Oranje aim to banish Danish demons of '92
Frequently labelled as perennial World Cup underachievers, Bert van Marwijk's Netherlands side take to the 2010 finals looking, once again, to shed that particular monkey off their back. And just as in tournaments gone by, they appear to have a squad possessing enough quality to mount a serious challenge.
The Oranje certainly have players capable of turning a game on its head with a moment of creative brilliance. Arjen Robben and Wesley Sneijder helped guide their respective club sides to the Champions League final, earning widespread praise for their influential displays and the Netherlands have been in fine goalscoring form during their warm-up games, scoring 12 goals in three victories over Mexico, Ghana and Hungary. But their defensive frailties remain and the likes of Joris Mathijsen and Johnny Heitinga do not inspire massive confidence at the back.
The 2010 Group E opener pits Van Marwjik's side against the nation they beat 3-0 during the group stage of Euro 2000 but, more famously, lost to in the semi-finals of Euro '92 - Denmark.
Since that victory in 1992, Denmark have flattered to deceive at major tournaments - aside from a quarter-final run at the 1998 World Cup that was ended after a narrow 3-2 defeat by Brazil - and missed out on qualification for both the 2006 World Cup and Euro 2008. This time round, they will be relishing a return to the global arena and Morten Olsen's side have reason to be optimistic after an impressive qualification campaign, which saw them record away wins against both Sweden and Portugal.
Denmark's build-up has been poor, though, with a win against Senegal sandwiched by defeats against Austria, Australia and South Africa - and Olsen, who has been at the helm for ten years, must use all his experience to inspire improved performances from his side at the finals.
Netherlands player in focus: Wesley Sneijder.
One of the best players in Europe last season, Sneijder was the midfield mastermind behind Inter Milan's Champions League triumph. His career has been resurrected at the San Siro after he struggled to make an impression at Real Madrid - despite starring for Netherlands at Euro 2008. With a keen eye for an incisive pass, Sneijder will be creator-in-chief for the Dutch and opponents should beware his accurate delivery from set-pieces, and superb shooting ability from distance.
Denmark player in focus: Christian Poulsen.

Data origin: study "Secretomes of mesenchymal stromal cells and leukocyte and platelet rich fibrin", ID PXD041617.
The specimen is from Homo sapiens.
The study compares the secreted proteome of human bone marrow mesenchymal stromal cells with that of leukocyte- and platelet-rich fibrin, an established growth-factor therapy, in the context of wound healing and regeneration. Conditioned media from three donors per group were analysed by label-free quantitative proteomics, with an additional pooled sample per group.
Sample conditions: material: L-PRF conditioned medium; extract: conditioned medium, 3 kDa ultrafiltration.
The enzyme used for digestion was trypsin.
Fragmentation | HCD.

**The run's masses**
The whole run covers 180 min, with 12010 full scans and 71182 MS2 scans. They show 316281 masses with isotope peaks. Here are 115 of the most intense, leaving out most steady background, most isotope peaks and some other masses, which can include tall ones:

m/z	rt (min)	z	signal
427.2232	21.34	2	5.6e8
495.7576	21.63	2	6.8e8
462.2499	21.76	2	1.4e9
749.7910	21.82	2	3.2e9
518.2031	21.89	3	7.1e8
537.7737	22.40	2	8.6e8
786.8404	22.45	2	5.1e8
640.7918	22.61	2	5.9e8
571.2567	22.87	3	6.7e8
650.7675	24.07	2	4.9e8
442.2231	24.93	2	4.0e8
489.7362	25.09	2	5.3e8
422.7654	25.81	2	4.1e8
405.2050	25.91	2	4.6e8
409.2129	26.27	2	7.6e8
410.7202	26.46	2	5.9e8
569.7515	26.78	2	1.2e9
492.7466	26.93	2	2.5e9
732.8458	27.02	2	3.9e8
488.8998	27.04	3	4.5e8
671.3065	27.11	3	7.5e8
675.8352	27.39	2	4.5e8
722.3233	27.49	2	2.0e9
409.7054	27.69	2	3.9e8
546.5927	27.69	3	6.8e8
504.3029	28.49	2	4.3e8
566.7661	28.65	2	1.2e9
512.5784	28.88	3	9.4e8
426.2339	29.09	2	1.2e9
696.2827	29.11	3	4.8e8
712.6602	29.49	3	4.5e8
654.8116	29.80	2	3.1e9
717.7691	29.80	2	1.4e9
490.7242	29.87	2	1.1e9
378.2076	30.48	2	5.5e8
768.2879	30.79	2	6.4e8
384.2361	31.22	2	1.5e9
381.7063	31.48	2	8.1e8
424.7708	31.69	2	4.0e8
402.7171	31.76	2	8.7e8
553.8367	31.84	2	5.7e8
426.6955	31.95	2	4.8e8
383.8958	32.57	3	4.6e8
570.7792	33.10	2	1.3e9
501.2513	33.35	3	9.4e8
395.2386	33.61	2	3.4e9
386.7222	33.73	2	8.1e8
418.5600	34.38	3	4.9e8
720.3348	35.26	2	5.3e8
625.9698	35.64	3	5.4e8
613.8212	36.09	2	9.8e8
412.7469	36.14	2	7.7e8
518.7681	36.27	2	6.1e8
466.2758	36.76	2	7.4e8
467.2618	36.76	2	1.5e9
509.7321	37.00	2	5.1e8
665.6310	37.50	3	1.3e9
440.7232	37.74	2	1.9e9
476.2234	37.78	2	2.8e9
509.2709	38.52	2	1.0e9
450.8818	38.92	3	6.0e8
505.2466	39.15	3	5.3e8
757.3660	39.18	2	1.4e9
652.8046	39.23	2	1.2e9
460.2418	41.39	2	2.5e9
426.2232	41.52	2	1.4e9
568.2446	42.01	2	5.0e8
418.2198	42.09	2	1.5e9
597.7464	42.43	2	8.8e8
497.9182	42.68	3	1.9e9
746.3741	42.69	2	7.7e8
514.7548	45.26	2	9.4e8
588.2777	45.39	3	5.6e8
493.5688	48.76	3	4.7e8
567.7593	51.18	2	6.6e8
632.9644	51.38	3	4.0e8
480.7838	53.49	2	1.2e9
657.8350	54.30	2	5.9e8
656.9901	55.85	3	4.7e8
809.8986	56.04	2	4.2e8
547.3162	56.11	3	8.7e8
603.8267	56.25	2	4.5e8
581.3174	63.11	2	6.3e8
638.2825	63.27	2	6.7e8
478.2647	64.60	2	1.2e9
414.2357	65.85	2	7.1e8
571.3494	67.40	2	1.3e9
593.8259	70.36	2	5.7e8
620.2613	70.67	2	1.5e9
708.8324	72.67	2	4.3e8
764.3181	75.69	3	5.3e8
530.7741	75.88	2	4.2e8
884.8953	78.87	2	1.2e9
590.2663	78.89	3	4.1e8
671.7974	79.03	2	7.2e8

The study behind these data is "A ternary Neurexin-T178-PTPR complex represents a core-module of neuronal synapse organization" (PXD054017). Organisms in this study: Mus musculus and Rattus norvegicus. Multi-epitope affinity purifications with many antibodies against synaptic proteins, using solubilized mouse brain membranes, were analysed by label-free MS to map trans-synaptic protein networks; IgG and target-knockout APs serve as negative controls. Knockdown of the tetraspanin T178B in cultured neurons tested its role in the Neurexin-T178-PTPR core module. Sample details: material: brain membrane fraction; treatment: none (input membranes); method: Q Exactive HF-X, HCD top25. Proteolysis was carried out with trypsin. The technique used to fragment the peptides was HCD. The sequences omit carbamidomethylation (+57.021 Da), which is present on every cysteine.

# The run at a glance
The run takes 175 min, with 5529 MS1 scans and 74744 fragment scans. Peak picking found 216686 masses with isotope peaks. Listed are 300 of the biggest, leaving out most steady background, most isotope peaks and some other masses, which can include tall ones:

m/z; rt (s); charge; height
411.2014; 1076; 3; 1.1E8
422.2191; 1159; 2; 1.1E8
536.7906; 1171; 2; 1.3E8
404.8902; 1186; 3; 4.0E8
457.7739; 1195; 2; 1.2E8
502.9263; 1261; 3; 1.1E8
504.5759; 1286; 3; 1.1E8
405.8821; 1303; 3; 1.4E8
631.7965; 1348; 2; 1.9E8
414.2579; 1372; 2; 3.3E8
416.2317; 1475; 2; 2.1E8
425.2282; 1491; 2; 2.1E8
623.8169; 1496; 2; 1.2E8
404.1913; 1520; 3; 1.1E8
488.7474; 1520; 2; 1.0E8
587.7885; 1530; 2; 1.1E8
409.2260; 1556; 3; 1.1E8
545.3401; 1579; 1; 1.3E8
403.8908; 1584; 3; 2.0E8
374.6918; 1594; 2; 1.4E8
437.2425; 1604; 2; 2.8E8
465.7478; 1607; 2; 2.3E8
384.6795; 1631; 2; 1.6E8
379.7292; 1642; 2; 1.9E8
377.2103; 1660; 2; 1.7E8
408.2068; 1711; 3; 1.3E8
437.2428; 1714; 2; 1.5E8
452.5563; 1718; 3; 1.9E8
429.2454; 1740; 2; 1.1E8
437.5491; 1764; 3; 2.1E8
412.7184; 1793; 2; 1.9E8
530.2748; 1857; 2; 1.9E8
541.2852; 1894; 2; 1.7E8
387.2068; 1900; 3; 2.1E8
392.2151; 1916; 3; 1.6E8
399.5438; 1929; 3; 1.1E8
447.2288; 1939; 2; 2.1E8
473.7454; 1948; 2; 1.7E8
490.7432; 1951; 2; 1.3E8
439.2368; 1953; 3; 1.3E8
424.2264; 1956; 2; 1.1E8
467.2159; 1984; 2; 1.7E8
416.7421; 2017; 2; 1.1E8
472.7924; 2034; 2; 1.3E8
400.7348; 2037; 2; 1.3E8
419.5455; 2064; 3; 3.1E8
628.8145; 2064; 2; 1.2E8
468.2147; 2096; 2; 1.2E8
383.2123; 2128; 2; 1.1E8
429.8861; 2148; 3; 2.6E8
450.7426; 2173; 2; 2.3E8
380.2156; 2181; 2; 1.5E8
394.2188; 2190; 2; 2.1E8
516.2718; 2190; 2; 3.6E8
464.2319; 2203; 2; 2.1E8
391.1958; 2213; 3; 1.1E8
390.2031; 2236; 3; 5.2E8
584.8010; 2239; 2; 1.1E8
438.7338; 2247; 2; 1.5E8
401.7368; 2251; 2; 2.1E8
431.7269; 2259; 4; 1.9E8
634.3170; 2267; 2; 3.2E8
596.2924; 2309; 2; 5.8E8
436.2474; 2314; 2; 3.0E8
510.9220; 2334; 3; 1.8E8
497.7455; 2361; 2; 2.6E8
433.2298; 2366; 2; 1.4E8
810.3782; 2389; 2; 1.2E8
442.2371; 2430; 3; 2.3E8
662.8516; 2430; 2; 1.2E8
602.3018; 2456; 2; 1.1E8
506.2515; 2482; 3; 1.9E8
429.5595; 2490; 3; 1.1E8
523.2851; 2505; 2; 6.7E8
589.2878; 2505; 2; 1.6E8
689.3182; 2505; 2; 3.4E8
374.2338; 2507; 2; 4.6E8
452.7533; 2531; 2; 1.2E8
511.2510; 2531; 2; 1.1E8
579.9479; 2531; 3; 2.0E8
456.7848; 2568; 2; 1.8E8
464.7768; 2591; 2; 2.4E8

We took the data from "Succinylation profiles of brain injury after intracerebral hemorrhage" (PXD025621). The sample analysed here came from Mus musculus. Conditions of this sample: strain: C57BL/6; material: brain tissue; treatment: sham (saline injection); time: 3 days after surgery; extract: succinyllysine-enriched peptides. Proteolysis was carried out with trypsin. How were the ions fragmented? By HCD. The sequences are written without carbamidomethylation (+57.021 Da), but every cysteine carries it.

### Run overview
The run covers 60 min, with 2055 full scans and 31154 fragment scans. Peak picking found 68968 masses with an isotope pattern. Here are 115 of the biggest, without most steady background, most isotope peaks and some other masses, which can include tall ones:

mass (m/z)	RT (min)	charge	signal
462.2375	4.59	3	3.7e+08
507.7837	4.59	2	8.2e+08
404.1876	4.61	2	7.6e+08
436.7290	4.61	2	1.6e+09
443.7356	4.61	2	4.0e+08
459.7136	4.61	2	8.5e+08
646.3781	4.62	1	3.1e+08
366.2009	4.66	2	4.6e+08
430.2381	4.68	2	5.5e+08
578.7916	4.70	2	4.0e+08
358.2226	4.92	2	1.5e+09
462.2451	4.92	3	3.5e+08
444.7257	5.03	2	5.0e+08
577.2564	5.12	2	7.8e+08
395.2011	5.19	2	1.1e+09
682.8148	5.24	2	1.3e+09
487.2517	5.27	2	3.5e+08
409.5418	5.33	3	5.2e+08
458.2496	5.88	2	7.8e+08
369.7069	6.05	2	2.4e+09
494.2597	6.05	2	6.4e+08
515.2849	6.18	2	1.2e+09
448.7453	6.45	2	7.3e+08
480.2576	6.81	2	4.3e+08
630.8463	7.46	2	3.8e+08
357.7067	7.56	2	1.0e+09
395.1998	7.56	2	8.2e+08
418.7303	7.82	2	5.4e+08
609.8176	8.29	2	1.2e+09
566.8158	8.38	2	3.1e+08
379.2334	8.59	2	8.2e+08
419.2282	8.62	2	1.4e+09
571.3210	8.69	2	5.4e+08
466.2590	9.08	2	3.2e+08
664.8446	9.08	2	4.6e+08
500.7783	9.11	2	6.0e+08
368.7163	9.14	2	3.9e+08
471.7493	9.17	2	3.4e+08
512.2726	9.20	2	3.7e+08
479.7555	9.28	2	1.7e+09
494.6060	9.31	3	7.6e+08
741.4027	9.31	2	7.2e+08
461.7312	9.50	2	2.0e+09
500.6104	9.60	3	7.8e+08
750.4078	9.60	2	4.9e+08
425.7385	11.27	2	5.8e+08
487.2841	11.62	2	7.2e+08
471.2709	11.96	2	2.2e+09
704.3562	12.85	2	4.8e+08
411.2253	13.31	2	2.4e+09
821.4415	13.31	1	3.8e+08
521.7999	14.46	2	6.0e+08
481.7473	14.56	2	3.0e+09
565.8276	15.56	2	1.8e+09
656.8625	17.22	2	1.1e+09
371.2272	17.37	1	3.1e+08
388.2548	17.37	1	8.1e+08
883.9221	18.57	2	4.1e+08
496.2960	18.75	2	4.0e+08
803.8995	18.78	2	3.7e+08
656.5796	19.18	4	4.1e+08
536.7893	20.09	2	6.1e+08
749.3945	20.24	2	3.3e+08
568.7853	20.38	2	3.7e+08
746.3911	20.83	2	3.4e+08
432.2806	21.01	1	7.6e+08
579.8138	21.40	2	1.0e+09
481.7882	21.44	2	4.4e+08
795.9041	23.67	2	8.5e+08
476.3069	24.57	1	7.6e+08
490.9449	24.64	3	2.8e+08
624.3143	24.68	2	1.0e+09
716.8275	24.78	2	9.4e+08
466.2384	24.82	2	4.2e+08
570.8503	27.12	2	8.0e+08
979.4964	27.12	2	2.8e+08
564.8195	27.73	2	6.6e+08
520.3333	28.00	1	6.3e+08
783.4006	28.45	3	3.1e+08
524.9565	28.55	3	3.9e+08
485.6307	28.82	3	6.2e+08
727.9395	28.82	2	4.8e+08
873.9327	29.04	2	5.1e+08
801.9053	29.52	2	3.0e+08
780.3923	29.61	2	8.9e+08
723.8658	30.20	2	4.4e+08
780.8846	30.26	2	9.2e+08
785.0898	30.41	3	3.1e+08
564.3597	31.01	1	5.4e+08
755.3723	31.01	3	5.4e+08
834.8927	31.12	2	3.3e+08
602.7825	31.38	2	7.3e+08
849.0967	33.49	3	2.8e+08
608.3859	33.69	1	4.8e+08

After enduring a torrid season with Juventus, Poulsen will be relishing playing with a group of players who may actually resemble a team. A tough-tackling midfielder, his presence will be crucial in ensuring the likes of Sneijder and Van der Vaart don't see too much of the ball. Keep an eye on his temper though, he has a rather chequered disciplinary history.
Key battle: Robin van Persie v Daniel Agger.
Van Persie has looked backed to his clinical best since returning to the national team, bagging four goals in the Oranje's three warm-up games. After missing a large chunk of Arsenal's season, despite an apparent visit to the Serbian placenta clinic, Van Persie now looks fresh and ready to spearhead Van Marwjik's forward line at the finals. Standing in his way for Denmark is Liverpool's Daniel Agger. Injury has kept his profile under the radar, but he has proved a commanding presence at the back for his country when he has played. His aerial ability isn't great, but he's more than capable of matching RVP on the ground.
Aged just 18 years and three months old when the tournament starts, Denmark's Christian Eriksen will be the youngest player at the 2010 World Cup, narrowly ahead of Vincent Aboubakar of Cameroon, and the youngest in his side by almost three years (Simon Kjaer was born on March 26, 1989)
The Netherlands have lost only one of their last 12 group stage matches at World Cup finals (against Belgium in 1994).
Netherlands (1.53), the draw (4.00), Denmark (6.50) with Bet365. Netherlands to lead at half-time, but a draw at full-time is priced attractively at 19.00.
This could well be the game that decides who wins the group and so could prove to be a tight encounter, despite Netherlands plethora of attacking talent. Having faced Portugal in qualifying, Denmark showed themselves to be adept at handling teams full of forward flair and their organisation will be key again in this one. If the Danes stay disciplined, a draw is on the cards.